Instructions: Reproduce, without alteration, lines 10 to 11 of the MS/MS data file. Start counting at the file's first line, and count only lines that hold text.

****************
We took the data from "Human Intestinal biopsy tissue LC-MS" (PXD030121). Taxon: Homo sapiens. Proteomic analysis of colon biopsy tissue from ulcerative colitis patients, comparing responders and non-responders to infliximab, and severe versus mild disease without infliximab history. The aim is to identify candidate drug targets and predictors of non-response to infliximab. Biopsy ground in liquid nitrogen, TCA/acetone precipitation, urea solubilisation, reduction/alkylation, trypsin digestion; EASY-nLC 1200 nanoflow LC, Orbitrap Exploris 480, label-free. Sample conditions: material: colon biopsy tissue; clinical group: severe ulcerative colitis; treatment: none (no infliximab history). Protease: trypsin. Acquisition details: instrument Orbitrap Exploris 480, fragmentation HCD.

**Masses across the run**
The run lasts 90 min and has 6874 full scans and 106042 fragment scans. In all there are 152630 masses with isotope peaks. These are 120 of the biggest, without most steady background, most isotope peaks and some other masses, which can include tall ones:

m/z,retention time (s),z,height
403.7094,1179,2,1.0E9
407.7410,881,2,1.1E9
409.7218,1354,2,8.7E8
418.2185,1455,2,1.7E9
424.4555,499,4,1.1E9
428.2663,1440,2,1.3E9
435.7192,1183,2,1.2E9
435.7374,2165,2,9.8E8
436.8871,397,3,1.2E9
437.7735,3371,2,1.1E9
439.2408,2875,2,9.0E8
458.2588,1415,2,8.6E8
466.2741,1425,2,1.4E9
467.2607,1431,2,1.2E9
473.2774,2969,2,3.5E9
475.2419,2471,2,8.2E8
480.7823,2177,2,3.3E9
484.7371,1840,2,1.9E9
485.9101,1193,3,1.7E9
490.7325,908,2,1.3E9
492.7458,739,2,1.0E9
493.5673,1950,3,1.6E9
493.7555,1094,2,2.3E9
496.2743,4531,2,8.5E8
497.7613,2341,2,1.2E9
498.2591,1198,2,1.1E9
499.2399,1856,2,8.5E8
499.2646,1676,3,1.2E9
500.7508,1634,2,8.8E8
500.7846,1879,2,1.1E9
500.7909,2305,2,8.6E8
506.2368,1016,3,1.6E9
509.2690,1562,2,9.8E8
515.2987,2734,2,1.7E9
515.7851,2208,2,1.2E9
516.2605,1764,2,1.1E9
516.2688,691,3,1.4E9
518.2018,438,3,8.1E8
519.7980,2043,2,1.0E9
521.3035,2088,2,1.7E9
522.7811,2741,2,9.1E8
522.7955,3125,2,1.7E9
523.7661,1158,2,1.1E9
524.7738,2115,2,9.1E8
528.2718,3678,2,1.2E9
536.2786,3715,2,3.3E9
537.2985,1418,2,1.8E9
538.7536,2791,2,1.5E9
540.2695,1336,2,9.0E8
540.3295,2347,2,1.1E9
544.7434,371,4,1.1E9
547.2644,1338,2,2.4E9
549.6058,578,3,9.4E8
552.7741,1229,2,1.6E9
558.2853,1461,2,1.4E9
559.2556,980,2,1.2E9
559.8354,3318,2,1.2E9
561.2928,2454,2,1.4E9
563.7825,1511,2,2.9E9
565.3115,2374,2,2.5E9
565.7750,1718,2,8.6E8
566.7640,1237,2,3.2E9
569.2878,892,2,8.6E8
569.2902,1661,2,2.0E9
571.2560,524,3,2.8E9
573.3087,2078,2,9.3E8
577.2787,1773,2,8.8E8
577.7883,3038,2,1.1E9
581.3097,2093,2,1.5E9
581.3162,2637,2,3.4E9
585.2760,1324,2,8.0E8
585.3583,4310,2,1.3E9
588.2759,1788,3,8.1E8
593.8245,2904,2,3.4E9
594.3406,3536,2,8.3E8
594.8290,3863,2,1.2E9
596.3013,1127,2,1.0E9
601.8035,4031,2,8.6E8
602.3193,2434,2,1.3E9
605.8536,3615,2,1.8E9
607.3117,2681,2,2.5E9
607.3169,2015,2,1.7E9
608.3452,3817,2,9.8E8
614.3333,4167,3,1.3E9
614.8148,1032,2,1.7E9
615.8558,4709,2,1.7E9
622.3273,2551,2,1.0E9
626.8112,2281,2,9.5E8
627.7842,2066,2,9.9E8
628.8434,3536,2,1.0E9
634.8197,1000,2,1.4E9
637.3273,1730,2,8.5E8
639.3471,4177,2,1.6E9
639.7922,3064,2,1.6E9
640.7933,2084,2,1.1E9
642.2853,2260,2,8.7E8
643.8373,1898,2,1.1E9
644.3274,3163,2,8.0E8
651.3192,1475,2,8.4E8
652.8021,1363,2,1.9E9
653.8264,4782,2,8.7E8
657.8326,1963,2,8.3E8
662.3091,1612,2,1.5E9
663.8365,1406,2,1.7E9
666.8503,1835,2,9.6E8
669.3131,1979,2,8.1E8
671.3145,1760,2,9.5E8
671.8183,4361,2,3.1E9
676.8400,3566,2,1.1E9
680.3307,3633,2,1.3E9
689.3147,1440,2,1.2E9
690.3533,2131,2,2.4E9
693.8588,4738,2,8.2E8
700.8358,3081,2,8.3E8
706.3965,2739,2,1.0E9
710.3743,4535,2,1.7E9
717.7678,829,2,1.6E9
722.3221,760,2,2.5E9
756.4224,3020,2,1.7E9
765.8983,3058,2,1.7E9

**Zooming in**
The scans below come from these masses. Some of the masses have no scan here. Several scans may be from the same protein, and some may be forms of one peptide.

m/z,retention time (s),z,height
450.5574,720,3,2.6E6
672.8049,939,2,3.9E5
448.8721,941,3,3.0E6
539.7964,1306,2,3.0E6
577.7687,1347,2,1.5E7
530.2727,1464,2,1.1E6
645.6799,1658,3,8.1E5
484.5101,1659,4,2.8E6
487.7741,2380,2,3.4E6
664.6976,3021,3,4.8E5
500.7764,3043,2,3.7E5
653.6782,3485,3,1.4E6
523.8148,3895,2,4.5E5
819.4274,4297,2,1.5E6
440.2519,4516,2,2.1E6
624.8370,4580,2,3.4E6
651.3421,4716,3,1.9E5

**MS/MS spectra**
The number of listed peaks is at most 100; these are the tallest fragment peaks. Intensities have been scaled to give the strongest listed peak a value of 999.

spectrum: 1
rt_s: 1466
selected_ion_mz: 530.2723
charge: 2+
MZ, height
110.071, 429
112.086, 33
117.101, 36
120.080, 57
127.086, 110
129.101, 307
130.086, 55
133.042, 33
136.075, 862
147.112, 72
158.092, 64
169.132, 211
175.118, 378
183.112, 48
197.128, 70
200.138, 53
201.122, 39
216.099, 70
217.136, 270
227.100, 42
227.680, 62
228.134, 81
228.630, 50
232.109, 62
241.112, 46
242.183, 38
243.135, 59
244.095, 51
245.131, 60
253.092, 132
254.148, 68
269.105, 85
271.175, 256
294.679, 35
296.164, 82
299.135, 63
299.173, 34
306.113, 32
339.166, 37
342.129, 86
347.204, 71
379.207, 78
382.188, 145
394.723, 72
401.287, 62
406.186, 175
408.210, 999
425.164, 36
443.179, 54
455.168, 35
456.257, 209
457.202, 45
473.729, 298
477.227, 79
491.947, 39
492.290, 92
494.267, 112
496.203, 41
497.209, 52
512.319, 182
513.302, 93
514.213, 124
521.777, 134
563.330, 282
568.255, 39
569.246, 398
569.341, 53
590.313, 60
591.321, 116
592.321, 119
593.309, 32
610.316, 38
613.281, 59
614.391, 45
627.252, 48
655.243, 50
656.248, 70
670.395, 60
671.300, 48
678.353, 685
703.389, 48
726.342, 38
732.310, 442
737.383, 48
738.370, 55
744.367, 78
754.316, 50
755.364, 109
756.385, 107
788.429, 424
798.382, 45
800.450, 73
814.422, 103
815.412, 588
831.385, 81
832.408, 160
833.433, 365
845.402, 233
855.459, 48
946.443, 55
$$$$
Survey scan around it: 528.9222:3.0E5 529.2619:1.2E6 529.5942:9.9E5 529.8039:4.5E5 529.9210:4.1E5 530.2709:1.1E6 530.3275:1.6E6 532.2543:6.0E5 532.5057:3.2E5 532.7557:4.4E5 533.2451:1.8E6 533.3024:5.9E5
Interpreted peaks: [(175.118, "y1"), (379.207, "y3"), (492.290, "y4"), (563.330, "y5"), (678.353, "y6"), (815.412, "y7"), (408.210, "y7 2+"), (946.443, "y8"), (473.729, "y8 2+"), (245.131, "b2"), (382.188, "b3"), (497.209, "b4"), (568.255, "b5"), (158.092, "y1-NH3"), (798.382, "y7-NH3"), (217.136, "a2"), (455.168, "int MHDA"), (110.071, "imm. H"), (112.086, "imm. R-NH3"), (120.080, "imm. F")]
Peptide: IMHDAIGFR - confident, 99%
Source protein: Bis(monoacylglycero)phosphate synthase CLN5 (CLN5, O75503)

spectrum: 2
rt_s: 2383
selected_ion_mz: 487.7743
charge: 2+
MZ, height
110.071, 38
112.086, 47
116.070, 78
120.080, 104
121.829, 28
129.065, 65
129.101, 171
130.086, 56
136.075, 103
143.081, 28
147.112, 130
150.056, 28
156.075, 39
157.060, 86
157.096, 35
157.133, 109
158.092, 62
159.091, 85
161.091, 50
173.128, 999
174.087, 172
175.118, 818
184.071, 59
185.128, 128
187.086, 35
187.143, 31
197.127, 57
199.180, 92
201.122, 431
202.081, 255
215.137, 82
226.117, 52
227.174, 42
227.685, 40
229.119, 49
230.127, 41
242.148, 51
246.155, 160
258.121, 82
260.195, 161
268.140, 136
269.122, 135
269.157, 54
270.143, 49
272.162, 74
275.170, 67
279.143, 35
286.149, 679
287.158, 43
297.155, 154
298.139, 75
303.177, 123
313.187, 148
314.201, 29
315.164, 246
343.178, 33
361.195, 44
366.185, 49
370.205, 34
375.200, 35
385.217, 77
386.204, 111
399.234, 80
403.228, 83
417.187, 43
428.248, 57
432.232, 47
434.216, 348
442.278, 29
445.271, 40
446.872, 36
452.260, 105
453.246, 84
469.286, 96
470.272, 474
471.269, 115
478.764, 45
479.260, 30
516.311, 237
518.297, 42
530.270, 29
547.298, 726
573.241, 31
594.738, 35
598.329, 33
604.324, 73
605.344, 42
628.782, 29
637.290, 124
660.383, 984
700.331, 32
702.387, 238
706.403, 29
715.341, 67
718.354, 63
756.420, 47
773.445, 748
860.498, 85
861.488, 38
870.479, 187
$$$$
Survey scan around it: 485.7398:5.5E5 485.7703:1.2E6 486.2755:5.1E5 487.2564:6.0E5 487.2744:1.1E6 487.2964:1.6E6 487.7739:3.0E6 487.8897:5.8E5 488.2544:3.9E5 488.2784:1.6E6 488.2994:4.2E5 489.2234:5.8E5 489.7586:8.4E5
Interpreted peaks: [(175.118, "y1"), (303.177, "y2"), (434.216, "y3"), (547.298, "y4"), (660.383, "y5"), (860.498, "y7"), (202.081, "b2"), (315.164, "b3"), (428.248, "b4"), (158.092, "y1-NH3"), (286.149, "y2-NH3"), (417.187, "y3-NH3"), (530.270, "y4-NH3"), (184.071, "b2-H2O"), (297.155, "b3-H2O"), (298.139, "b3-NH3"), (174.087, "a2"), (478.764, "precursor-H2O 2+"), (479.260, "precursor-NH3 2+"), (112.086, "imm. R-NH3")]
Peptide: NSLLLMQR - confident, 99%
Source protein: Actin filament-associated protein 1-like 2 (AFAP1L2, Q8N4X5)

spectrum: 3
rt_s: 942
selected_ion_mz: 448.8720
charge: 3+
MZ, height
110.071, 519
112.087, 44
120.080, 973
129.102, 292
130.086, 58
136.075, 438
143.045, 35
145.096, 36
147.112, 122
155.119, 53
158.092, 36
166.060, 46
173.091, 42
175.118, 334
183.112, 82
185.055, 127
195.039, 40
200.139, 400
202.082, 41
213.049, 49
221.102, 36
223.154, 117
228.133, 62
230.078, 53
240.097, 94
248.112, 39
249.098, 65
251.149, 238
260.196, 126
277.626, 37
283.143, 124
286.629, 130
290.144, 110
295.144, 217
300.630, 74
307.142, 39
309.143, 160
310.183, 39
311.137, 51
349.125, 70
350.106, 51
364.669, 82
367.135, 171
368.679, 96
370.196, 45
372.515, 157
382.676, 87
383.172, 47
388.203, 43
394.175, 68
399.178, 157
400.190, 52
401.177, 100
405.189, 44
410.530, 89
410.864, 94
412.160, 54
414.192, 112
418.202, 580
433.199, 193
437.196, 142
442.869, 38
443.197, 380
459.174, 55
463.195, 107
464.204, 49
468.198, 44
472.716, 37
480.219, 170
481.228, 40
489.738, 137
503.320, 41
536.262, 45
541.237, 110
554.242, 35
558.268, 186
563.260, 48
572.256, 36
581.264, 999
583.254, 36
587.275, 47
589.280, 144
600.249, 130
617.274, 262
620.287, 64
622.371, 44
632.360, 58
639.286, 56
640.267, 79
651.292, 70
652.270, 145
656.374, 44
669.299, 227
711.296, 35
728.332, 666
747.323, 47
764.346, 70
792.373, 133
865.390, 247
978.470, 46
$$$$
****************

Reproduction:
428.2663,1440,2,1.3E9
435.7192,1183,2,1.2E9